Coachbuilt

Already well known for his earlier automobiles, George Preston Dorris started the Dorris Motor Car Company in the former St Louis Motor Carriage plant in 1906. Featuring unitized construction of the engine, gearcase and radiator, Dorris starting building hearses on their standard 30hp 101 inch touring car chassis in 1911. Later coaches could be built on the 60hp 132 inch chassis that appeared a few years later. In addition to their professional cars, Dorris offered a series of light and medium duty commercial vehicles on 2 and 3-ton chassis from starting in 1911. Automobile production ceased in 1925, but the firm stayed open building a few trucks and buses through 1928.
In 1913 Dorris offered an unusual vehicle caller the Dorris Draped Motor Catafalque. This funeral vehicle featured an open casket area surround on three sides by large black drapes and a black draped valance that extended over the rear wheels to the ground.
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DORRIS (US) 1912-1925 Dorris Motor Car Co., St. Louis, Mo.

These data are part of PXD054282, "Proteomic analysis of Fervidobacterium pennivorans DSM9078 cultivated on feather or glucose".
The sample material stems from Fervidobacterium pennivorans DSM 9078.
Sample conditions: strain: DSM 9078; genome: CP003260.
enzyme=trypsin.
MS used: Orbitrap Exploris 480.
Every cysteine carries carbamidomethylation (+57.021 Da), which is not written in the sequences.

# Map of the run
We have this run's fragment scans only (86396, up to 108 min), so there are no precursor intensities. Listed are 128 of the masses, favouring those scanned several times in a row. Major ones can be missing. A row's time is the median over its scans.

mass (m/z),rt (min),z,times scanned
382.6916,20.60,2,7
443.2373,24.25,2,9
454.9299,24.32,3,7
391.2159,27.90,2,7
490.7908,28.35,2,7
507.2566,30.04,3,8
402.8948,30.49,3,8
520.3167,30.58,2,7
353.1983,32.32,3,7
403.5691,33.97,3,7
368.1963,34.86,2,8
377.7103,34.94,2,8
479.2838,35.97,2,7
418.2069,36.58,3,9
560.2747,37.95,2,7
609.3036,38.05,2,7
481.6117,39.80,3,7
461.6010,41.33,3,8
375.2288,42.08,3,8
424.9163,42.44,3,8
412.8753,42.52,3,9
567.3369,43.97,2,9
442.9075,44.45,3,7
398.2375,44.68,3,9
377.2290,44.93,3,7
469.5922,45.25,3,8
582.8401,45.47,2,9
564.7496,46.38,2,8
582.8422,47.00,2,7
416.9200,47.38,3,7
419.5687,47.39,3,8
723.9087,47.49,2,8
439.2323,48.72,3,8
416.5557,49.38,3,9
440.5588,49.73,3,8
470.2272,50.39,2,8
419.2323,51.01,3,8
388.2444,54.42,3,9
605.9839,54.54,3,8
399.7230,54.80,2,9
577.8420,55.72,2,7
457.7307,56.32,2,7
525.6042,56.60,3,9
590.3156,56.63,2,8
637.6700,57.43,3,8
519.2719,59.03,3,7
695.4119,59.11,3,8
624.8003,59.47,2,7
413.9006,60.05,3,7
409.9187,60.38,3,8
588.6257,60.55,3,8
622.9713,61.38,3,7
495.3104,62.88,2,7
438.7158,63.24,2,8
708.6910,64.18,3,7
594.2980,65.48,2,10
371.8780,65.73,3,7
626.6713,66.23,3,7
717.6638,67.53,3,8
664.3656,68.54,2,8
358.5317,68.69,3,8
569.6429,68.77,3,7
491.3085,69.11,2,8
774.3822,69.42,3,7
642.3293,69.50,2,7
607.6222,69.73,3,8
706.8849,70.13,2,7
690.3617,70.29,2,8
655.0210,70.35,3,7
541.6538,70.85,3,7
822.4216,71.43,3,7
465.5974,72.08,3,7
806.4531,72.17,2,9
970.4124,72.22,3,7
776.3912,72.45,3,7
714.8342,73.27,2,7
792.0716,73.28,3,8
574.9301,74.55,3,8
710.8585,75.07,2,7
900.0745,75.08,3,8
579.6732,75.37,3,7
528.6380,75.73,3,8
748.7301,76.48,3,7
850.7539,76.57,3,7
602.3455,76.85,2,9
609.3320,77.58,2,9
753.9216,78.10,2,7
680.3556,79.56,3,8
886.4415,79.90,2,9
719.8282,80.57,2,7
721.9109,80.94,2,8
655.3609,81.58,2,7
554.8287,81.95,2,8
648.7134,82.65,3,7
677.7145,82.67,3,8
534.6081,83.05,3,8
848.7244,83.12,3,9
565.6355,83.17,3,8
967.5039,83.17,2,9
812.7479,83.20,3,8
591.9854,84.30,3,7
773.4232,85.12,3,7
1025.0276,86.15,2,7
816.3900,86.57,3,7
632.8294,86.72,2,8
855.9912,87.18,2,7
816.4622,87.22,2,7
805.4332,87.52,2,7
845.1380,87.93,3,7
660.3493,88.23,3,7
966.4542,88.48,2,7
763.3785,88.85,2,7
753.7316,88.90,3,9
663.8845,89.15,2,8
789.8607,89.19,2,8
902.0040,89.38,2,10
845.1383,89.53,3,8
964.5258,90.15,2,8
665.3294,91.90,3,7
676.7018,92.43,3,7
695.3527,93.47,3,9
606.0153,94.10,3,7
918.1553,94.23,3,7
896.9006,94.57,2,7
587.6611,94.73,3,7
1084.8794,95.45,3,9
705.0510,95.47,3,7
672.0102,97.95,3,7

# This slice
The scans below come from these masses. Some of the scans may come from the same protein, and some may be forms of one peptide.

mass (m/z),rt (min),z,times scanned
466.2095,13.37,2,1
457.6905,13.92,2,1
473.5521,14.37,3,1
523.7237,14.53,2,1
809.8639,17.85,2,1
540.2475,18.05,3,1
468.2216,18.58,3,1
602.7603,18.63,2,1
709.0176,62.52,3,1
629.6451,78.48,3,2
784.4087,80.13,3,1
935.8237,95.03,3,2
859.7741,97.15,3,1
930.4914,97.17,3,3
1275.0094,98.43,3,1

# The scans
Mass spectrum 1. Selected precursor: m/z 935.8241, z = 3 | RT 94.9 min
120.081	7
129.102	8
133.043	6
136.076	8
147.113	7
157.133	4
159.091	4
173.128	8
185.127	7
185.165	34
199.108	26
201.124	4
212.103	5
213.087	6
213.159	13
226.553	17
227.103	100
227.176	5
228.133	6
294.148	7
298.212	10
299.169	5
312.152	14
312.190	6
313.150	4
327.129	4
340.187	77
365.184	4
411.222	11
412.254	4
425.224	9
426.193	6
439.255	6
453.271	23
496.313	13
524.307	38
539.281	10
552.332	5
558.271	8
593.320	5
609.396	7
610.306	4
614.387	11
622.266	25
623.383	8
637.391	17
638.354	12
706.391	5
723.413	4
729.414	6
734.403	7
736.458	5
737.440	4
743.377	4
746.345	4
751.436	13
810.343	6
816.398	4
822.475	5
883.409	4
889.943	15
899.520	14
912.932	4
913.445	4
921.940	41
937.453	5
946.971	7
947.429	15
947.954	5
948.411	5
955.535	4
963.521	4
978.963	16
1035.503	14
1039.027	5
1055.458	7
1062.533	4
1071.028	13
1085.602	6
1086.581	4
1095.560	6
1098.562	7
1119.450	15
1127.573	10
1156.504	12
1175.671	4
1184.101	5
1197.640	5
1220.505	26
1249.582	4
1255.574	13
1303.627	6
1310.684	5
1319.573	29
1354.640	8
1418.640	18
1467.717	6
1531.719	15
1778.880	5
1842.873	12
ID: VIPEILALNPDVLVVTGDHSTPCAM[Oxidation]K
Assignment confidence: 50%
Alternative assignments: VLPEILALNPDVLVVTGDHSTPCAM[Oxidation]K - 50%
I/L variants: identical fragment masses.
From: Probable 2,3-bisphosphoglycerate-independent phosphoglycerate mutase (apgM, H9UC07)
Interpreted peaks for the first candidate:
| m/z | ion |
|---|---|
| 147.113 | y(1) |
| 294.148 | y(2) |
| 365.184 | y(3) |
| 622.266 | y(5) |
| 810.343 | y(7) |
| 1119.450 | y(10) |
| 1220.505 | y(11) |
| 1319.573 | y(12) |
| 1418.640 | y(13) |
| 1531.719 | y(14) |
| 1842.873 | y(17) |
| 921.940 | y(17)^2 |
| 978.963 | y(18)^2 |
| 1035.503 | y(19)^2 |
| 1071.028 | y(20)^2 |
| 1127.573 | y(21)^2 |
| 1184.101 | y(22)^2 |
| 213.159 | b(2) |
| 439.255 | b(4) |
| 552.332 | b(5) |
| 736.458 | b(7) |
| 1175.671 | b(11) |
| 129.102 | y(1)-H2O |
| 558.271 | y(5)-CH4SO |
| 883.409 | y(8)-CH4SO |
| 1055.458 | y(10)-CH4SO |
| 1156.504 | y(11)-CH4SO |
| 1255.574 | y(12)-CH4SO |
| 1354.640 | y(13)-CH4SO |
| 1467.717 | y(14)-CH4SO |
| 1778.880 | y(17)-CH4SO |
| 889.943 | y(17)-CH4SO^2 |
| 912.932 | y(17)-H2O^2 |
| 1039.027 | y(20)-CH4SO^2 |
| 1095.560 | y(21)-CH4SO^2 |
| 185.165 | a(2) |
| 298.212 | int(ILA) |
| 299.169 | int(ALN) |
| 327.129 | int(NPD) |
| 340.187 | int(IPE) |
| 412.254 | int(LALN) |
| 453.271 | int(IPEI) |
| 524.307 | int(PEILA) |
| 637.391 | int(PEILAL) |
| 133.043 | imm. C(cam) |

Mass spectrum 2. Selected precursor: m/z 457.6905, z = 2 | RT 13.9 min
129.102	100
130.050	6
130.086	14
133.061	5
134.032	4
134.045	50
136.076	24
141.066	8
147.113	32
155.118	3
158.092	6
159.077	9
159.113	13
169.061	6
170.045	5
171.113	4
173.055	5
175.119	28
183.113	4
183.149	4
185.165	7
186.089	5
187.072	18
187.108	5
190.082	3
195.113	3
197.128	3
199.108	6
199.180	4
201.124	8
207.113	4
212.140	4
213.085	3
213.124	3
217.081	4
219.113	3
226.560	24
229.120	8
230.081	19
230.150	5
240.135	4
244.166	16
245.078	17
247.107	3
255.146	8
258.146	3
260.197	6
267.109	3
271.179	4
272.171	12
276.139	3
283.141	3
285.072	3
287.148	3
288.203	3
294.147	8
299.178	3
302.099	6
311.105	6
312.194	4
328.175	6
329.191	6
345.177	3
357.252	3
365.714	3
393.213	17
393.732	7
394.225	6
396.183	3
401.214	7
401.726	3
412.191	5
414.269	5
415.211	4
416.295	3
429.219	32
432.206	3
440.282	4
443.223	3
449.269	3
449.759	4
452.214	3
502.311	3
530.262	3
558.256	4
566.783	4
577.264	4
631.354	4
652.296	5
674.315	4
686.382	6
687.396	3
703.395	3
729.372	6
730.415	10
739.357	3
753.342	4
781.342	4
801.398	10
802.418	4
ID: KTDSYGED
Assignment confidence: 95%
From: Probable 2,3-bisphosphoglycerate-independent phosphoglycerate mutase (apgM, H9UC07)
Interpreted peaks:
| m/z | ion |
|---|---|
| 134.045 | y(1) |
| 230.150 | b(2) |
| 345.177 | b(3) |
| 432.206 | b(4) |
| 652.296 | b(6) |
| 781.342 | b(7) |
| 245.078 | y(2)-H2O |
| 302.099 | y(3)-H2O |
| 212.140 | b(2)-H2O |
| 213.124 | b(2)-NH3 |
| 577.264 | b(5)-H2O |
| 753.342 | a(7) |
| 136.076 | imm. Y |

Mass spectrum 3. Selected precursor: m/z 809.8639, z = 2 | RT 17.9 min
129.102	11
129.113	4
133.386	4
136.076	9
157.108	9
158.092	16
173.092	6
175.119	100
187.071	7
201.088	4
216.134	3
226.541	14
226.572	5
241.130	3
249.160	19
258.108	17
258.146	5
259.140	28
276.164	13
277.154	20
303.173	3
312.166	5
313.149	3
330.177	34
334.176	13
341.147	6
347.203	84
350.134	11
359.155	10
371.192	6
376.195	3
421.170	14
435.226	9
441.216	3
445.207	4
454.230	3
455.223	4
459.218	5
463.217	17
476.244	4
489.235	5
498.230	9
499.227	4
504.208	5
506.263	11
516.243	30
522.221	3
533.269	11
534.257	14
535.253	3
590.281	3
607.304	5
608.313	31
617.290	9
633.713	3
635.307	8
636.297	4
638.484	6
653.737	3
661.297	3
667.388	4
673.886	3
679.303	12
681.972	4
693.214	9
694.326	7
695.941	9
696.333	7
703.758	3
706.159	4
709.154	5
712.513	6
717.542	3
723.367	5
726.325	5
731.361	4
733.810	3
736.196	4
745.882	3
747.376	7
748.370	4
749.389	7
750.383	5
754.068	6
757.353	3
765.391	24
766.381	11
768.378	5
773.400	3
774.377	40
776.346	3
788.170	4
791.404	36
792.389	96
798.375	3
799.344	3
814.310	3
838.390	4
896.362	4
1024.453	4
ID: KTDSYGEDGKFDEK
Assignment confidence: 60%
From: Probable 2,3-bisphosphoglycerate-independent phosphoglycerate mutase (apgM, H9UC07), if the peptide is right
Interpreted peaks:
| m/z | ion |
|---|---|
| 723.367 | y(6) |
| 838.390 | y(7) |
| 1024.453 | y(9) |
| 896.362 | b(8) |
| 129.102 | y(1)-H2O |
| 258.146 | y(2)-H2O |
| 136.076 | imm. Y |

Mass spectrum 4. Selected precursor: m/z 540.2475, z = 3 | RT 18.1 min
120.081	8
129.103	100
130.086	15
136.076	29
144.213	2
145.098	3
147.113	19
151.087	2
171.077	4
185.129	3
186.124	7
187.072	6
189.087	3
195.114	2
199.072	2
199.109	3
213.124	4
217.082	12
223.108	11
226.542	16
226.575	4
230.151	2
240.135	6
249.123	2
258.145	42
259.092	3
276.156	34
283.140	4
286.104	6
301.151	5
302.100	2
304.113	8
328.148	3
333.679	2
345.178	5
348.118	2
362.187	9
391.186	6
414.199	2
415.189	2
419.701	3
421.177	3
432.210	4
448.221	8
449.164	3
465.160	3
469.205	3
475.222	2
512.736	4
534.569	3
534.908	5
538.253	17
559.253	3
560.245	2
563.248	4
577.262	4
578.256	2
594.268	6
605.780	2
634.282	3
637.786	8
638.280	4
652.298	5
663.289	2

This manufacturer began the manufacture of passenger automobiles in 1906, but the first commercial vehicle was not launched until six years later. This original model was a 3/4-tonner with pneumatic tires, later joined by a 2-ton stake truck and a 3-tonner chassis. These all used Dorris-built 4-cylinder ohv engines. From 1916 to 1925, there were only seven basic models, with the K-4 dating from 1918 and the K-7 from 1919. These were 2Y2- and 3Y2-tonners respectively. During the last three years of commercial production, Dorris also offered two models of buses, models M-4 and L-6 with 4- and 6-cylinder engines, respectively. There was also a gasoline-electric bus made in 1925 which had a General Electric generator and motor. During 13 years of commercial production, there were 3951 Dorris trucks built.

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